By Fred Farley -
Unlimited Hydroplane Historian
One of the most beautiful race boats of all time,
BABY BOOTLEGGER achieved fame as the winner of the
APBA Gold Cup in 1924 and 1925 and the Dodge
Memorial Trophy in 1925.
Designed by George Crouch and built by Henry Nevins,
the construction of BABY BOOTLEGGER was unique. The
sides of the mahogany hull were rounded into the
deck with a gradually changing curve from stem to
stern. The advantage of this design was that it
permitted the construction of a light and strong
hull with a minimum of wind resistance.
The boat initially used a V-8 Hispano-Suiza engine,
specifically the licensed Wright-Hisso version.
Built with 719 cubic inch piston displacement, the
engine was sleeved to meet the 625 cubic inch
maximum of the day. The popular "Hisso" was used in
the Spad aircraft during World War I.
The owner Caleb Bragg was a successful auto racer, a
World War I test pilot, an officer of Wright
Aeronautical, and--by all accounts--a most thorough
While never quite the fastest competitor in the APBA
Gold Cup Class of the 1920s, BABY BOOTLEGGER was
A product of the "Gentleman's Runabout" era of power
boat racing, the BOOTLEGGER was a displacement
craft, hydroplane hulls having been outlawed for the
time being by the controversial rule change of 1921.
With owner Bragg at the wheel, BABY BOOTLEGGER (G-5)
posted heat speeds in the 50 mile an hour range.
Bragg and the BOOTLEGGER were involved in one of the
more bizarre chapters in Gold Cup history at the
1924 contest in Detroit.
The Canadian sportsman Harry Greening had apparently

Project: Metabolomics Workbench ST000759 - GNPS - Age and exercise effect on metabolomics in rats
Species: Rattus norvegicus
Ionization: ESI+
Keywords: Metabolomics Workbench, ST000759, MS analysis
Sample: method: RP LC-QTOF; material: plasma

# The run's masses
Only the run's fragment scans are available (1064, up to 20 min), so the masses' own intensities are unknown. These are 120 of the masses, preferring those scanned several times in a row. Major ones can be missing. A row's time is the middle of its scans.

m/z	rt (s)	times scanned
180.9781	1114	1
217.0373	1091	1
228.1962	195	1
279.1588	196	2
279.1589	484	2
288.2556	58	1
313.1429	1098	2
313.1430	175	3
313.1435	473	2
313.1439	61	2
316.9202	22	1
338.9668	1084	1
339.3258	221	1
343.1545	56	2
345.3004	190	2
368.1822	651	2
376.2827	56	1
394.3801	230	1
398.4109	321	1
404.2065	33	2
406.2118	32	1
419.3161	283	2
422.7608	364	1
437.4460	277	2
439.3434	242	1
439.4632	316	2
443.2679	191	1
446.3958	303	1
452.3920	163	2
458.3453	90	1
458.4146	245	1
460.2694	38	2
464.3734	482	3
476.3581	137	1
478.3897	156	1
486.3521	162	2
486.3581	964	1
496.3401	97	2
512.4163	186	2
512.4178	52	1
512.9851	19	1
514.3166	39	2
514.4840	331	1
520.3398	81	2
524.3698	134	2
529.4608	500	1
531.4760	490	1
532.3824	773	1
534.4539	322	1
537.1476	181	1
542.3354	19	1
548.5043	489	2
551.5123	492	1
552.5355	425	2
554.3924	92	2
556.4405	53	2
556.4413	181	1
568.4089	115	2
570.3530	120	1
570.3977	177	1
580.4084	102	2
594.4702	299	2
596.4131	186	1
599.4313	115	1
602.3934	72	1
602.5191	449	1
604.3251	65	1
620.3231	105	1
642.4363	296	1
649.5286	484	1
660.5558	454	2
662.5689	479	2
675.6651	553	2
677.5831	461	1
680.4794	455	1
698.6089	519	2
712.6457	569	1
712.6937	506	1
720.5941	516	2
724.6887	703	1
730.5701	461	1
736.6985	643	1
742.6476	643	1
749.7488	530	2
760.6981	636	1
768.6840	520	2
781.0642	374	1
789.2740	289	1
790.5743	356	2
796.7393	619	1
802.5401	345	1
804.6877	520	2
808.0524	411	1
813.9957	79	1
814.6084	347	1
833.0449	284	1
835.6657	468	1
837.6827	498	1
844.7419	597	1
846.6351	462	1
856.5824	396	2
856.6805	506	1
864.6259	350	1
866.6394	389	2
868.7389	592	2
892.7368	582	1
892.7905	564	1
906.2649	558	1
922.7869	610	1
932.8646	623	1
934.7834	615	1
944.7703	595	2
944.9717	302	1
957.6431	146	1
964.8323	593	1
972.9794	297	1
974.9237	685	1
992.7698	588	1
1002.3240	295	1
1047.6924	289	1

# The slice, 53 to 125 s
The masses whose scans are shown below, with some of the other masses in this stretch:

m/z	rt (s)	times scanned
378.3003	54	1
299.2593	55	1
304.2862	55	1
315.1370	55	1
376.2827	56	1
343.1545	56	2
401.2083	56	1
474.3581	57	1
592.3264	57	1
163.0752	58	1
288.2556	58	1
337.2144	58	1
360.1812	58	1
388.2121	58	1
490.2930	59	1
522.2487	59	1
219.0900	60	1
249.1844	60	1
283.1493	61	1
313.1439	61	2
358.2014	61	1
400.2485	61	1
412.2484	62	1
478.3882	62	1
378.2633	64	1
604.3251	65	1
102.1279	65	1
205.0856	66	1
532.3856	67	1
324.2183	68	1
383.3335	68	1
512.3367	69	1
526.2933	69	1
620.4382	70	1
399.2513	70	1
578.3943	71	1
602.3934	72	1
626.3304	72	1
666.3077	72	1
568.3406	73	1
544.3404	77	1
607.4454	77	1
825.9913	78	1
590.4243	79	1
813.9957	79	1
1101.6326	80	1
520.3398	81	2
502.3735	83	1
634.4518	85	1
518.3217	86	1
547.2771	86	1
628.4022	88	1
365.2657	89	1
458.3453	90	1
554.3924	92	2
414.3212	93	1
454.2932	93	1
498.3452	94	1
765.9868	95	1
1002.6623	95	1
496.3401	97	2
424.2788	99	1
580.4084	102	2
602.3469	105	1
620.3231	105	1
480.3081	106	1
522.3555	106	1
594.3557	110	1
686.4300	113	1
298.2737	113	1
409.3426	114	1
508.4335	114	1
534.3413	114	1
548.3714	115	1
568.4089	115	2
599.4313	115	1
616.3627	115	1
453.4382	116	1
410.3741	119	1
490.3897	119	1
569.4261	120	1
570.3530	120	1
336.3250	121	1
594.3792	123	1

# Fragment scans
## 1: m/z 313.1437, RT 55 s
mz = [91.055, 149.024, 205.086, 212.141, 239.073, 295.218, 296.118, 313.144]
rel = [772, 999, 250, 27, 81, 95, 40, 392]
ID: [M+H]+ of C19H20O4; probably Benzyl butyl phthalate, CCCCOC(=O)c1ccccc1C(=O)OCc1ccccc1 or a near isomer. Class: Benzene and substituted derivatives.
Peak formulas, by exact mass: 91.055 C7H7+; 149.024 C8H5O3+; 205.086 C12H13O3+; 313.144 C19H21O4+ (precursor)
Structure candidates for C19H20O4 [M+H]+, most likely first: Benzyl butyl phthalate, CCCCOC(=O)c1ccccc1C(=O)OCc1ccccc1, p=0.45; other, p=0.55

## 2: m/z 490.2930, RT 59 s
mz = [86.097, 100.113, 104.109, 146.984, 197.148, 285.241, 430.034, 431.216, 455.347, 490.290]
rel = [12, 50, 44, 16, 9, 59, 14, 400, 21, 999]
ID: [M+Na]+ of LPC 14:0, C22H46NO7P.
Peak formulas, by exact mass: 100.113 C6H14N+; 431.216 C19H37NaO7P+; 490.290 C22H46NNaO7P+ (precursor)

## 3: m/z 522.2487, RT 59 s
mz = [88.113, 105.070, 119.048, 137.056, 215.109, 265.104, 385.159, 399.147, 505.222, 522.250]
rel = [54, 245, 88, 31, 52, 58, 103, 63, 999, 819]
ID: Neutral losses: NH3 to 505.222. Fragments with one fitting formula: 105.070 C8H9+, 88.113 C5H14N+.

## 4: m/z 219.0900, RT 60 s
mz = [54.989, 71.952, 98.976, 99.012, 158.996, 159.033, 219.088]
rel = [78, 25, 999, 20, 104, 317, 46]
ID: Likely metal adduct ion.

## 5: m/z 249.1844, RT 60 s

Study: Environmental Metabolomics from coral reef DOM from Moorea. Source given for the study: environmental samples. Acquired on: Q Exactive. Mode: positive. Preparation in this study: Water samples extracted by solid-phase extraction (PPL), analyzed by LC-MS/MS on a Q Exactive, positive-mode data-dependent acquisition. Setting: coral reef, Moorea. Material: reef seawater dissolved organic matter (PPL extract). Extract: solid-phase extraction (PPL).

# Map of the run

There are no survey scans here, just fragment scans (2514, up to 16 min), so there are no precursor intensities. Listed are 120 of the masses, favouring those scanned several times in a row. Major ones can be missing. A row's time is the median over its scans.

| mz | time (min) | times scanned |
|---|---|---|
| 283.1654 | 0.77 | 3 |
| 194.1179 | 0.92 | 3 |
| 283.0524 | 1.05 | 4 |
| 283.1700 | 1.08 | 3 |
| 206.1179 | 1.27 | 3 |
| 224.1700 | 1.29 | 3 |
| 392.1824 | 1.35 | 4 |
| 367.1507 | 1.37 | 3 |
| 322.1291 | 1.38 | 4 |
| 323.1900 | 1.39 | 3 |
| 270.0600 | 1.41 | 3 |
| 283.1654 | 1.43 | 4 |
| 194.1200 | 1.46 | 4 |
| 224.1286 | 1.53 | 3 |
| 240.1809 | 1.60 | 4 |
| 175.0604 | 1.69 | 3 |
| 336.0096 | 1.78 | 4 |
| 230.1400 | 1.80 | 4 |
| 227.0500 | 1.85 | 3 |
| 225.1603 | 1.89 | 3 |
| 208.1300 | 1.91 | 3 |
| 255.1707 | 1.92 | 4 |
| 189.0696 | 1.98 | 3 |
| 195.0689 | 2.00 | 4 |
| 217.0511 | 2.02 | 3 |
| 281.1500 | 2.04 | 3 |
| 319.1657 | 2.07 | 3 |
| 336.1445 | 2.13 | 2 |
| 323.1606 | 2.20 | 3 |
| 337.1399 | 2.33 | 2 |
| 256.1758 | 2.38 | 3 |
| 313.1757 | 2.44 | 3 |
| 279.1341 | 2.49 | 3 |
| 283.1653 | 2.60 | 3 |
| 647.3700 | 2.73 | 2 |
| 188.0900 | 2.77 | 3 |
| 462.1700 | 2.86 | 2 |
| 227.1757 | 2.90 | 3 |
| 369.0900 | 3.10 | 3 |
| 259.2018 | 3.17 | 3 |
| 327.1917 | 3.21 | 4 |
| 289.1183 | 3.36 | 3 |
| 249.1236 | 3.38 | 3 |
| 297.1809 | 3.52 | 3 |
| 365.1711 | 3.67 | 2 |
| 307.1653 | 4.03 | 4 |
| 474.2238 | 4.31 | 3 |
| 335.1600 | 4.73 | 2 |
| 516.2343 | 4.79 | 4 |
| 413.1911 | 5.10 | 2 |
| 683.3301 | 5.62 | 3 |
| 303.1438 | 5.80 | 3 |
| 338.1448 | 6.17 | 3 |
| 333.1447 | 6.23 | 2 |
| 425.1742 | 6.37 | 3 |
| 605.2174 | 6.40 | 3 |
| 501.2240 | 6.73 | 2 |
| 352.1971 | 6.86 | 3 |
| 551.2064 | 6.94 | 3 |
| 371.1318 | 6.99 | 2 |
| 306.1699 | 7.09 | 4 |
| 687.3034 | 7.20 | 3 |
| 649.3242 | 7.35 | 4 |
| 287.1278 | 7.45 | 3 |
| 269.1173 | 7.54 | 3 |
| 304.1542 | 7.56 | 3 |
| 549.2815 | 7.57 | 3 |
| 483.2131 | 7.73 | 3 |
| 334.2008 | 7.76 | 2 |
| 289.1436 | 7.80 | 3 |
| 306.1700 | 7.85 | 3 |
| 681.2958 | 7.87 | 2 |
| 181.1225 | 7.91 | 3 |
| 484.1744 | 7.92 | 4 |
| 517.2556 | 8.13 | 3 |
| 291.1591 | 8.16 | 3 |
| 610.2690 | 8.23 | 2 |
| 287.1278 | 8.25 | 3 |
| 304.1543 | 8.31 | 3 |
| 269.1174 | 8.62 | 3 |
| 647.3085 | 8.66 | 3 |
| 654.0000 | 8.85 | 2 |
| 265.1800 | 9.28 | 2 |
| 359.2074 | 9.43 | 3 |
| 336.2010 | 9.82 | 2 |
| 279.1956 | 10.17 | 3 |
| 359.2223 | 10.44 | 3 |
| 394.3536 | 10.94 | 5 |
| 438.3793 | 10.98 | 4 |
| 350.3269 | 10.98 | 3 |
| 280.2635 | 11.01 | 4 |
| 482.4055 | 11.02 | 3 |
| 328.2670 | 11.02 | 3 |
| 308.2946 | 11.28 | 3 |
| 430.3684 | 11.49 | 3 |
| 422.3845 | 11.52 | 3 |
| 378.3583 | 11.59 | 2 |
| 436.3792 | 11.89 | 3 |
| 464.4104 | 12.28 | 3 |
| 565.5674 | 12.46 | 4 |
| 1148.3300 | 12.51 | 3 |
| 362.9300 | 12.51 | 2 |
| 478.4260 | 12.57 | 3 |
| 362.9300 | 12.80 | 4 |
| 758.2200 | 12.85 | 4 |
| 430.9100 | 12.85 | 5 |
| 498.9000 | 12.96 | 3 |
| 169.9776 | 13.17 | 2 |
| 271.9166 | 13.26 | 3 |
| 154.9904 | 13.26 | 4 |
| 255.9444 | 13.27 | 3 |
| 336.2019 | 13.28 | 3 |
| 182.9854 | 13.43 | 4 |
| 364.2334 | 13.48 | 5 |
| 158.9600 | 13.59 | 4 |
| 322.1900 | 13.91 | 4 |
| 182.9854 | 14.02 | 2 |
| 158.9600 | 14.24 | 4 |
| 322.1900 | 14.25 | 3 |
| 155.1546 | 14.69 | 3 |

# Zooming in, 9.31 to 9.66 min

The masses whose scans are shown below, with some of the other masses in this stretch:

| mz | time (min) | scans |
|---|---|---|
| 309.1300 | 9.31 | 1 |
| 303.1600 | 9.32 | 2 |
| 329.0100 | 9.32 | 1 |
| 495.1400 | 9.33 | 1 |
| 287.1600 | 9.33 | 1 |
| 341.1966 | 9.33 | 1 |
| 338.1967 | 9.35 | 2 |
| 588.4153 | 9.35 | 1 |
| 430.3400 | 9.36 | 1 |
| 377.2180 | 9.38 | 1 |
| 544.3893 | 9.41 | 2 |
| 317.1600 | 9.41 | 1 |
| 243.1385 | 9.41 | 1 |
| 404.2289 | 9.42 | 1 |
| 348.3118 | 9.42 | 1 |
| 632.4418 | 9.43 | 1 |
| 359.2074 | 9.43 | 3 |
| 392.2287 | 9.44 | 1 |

won with his Packard-powered RAINBOW IV, with BABY
BOOTLEGGER coming in second.
But Greening's boat was seen by some as being a
hydroplane rather than a displacement hull. The
craft’s bottom was of lapstrake construction, which
was technically permitted by the rules.
The APBA decided, however, that the strakes had been
installed for the express purpose of achieving a
hydroplane effect. In other words, Greening had
followed the letter of the rules but not the spirit
As a result, RAINBOW IV was disqualified and BABY
BOOTLEGGER was moved from an overall second to first
Greening never competed for the Gold Cup again,
although he remained active in boat racing affairs
for many years.
BABY BOOTLEGGER may have won the 1924 Gold Cup by
default on a technicality, but she and Caleb Bragg
won the race "for real" in 1925 on Manhasset Bay at
Long Island, New York.
Nine boats showed up to do competitive battle that
year with six of them (including BABY BOOTLEGGER)
using Packard power.
Three 30-mile heats were run and three different
boats won them: NUISANCE, BABY BOOTLEGGER, and MISS
Heat Two was a heart-stopper. Bragg and BABY
BOOTLEGGER outran Horace Dodge, Jr.'s IMPSHI over
the finish line, 48.462 miles per hour to 48.357.
On the day after Bragg's 1925 Gold Cup win, he
piloted BABY BOOTLEGGER to victory in all four
12-mile heats of the Dodge Memorial Trophy.
Retired from competition, the BOOTLEGGER languished
in storage for many years until discovered in 1977
by vintage boat enthusiast Mark Mason.
Following an accurate, complete, and craftsman-like
restoration by Mason and Bruce Barnard, BABY
BOOTLEGGER was repowered with a rebuilt "Hisso"
engine. It went on to win the Best of Show Awards at
the Antique and Classic Boat Society gatherings in
Clayton, New York, at Lake Winnepesaukee in New
Hampshire, and on Canada's Muskoka Lakes in 1982.
The restored BABY BOOTLEGGER is a fitting tribute to
power boat racing's classic past and one of the few
race boats from the 1920s still in running